September 10, 2015 / 4:28 AM / in 2 years

Alibaba's Tsai: We are a long-term bet, in better shape than a year ago

HANGZHOU, China (Reuters) - Alibaba Group Holding Ltd Executive Vice Chairman Joe Tsai said on Thursday he is not thrilled that the e-commerce firm’s share price is below its listing level a year ago, but is confident the company is in better shape than it was then.

The logo of Alibaba Group is seen inside the company's headquarters in Hangzhou, Zhejiang province early November 11, 2014. REUTERS/Aly Song

Tsai said in an interview with Reuters that investors should take a long-term view of the stock rather than looking for a quarter-to-quarter pop.

“Are we thrilled that the stock is below IPO (initial public offering) price? No, absolutely not,” he said, but “on all the metrics we’re doing very well”.

Whereas market watchers have expressed fear of a Chinese economic slowdown crippling consumption, Tsai said the country’s consumers are “very, very healthy”.

But Alibaba, which has shed nearly 40 percent of its value since the start of the year, has not emerged unscathed from the effects of China’s fraught macro-economy. On Tuesday, it said it expected second-quarter gross merchandise volume (GMV) to be lower than initial estimates due to weaker consumer spending.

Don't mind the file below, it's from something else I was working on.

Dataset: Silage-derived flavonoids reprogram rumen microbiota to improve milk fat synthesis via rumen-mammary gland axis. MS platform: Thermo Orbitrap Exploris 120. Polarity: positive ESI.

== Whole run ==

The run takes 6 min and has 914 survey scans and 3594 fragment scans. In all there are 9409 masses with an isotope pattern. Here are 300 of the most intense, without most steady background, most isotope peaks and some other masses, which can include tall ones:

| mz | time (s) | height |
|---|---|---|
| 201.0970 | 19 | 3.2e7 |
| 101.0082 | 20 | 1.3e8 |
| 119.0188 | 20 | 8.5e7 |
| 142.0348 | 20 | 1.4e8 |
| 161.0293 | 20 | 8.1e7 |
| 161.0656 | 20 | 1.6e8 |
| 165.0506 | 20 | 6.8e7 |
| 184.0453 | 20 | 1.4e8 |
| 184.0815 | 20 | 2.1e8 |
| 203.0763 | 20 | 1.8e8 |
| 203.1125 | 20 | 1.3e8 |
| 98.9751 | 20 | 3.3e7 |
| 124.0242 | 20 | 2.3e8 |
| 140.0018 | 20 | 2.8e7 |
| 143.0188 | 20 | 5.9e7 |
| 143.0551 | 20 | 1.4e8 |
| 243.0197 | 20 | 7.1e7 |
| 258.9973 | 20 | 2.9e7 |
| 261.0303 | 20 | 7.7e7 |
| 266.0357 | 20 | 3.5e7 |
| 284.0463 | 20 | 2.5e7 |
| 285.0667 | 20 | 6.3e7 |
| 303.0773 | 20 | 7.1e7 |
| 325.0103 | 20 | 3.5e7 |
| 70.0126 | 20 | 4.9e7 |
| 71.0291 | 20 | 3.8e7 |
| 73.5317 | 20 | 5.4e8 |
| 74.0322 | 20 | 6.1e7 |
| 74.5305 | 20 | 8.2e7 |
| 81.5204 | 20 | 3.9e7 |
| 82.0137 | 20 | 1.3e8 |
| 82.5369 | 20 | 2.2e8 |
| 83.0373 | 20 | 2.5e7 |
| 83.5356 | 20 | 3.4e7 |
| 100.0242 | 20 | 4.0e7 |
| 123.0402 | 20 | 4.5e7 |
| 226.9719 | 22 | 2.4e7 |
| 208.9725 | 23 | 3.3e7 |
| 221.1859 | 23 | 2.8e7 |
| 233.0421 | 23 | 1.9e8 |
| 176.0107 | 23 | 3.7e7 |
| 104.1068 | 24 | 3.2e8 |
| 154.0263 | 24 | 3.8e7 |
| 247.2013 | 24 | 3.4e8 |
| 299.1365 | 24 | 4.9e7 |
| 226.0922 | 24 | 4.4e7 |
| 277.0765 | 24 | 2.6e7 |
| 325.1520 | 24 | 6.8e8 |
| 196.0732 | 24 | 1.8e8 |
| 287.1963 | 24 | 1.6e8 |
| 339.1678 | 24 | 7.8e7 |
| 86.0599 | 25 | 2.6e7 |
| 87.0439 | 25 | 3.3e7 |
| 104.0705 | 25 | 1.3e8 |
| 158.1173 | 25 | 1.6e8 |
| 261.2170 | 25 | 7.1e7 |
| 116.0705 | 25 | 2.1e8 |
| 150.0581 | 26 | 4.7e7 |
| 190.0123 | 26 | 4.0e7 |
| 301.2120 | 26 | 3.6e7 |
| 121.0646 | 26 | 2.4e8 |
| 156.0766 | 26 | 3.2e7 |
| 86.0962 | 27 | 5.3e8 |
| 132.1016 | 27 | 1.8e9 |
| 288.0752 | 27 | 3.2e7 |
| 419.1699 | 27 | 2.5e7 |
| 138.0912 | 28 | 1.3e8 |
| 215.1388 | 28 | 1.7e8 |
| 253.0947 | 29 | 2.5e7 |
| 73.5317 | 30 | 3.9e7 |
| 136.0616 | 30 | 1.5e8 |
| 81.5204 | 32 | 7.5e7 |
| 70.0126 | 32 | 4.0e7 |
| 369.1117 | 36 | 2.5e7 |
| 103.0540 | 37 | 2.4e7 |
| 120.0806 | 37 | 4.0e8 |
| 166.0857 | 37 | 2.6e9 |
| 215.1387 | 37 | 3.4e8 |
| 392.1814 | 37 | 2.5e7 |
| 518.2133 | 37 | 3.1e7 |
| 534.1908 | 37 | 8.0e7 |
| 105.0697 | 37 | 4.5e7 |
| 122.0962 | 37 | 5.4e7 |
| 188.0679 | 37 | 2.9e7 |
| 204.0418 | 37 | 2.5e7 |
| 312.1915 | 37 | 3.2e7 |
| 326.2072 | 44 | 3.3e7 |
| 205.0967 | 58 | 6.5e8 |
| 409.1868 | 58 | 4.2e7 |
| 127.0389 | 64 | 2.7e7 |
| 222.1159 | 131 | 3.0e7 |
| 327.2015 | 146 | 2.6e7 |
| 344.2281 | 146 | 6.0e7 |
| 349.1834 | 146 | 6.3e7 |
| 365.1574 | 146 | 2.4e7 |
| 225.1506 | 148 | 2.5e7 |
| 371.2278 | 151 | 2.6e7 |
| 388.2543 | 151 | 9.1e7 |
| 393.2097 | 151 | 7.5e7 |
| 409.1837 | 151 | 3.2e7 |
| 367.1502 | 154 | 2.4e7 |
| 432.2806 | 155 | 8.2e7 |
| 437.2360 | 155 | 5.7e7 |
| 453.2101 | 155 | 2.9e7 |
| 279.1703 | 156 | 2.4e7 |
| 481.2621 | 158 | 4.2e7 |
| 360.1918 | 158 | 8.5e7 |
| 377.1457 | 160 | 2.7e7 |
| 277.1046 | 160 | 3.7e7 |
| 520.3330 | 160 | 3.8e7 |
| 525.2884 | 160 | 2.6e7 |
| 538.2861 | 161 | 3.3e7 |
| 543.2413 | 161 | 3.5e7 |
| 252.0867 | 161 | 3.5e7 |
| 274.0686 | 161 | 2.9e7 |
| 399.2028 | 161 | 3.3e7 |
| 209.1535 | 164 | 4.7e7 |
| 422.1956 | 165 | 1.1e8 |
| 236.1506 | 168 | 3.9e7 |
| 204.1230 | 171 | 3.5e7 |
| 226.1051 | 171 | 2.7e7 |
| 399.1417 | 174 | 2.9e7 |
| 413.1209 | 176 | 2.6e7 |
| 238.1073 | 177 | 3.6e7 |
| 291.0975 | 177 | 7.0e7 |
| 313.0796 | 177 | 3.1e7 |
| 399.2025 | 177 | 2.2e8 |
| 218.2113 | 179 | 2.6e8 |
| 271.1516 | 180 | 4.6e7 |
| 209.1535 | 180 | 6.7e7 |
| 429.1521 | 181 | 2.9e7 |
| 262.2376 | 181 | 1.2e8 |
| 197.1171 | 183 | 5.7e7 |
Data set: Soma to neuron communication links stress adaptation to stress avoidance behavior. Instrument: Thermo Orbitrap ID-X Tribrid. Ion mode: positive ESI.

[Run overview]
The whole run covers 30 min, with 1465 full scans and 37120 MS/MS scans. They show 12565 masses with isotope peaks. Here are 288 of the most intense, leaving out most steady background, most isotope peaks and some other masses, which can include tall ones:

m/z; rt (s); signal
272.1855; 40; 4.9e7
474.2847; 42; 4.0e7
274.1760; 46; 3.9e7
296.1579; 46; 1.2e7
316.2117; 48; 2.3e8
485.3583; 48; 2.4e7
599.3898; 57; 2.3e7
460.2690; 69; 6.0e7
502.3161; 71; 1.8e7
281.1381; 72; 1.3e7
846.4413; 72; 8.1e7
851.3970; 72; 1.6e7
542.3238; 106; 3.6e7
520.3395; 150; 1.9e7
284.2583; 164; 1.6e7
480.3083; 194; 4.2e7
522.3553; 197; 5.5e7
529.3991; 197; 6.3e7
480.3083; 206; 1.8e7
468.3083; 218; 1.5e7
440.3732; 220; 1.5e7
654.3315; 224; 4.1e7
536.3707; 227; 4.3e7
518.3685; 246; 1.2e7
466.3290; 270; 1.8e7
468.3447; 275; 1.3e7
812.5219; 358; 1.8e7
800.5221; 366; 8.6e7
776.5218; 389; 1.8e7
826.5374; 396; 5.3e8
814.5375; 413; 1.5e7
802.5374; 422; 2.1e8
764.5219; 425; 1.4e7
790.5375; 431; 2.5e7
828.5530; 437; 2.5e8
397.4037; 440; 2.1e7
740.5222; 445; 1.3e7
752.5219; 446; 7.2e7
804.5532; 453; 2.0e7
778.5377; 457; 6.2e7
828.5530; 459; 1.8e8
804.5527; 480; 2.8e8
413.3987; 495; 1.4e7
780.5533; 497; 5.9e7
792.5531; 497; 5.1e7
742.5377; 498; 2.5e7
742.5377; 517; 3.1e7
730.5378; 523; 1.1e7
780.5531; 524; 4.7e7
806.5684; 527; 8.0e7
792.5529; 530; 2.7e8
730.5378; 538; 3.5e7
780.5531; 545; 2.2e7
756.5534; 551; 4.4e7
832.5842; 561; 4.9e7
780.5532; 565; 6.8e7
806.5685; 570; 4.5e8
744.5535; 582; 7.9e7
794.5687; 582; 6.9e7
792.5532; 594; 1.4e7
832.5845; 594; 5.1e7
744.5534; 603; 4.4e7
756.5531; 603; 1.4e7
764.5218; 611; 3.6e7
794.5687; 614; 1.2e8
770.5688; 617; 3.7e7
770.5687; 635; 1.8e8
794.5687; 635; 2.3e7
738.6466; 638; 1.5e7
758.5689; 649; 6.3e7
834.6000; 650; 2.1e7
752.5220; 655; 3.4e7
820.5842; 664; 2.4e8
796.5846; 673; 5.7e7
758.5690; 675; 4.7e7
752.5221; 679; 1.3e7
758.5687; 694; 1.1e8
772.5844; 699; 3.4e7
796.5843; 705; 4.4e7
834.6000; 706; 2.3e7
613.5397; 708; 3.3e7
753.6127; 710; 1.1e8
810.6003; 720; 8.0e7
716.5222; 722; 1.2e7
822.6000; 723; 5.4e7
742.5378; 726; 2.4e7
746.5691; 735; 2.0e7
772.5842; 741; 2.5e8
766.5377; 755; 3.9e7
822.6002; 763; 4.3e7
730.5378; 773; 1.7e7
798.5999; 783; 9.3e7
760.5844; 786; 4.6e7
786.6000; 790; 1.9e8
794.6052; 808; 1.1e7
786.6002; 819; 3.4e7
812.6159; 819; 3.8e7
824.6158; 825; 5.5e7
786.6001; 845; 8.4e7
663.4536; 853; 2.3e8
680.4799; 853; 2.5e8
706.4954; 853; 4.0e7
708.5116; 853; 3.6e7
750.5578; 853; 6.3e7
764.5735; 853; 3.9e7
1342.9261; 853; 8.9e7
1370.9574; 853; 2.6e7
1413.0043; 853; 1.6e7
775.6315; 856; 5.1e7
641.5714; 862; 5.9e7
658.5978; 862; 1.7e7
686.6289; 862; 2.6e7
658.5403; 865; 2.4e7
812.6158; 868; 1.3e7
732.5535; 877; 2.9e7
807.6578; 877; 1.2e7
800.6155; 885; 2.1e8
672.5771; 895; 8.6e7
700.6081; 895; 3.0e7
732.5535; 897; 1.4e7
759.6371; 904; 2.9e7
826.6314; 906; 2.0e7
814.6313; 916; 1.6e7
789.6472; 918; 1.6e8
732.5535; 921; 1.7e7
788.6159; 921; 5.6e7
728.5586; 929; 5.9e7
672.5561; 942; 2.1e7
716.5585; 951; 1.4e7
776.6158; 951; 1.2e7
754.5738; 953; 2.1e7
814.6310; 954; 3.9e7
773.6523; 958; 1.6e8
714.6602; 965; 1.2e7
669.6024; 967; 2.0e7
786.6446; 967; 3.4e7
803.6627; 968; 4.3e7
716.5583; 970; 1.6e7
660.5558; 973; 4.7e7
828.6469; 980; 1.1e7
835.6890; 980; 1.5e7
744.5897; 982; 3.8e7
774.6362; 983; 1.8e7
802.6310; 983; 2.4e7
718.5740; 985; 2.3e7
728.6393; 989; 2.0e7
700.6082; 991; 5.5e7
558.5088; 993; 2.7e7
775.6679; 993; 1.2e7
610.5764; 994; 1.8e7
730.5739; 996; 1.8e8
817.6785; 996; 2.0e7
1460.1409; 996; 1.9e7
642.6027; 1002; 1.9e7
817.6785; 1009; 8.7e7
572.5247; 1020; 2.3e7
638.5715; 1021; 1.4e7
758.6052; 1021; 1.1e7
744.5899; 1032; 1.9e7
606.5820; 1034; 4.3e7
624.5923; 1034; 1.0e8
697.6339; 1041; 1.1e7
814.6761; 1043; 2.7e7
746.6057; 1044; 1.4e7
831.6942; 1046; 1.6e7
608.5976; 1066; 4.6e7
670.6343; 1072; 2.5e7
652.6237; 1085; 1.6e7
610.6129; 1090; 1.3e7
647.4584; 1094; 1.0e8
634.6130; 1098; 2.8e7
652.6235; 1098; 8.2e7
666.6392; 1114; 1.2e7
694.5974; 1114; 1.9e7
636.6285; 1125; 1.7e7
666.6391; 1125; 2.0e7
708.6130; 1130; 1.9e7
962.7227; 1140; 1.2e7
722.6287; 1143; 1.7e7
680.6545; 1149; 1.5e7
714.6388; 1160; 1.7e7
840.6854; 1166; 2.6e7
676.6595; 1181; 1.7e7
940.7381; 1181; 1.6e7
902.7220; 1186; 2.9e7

With wages rising strongly each year, unemployment low and the government committed to shifting the economy to services from manufacturing, Tsai said of consumers that “they’re going to be confident” - a boon for China’s biggest online shopping business.

Comparing the business environment to the 2008 global financial crisis, he said “we think the situation is very, very different.”

But with the giant’s revenue and GMV growth rates falling to their lowest in at least three years, and the rise of rivals like JD.com Inc, Alibaba has embarked on a multi-billion dollar program of diverse investments, ranging from sports to pharmaceuticals.

Rebuffing investor criticism that the company might be expanding too fast and spreading itself too thin, Tsai explained Alibaba’s strategy in terms of chess.

“When you put pieces on the chessboard, the observer may not understand why certain pieces are in a certain place, but we understand, we have a whole master plan behind it,” he said.

“It’s always hard for an outside observer to try to figure out what Alibaba’s trying to do, but we ourselves are very, very clear as to the strategy.”

Reporting by John Ruwitch and Paul Carsten; Editing by Christopher Cushing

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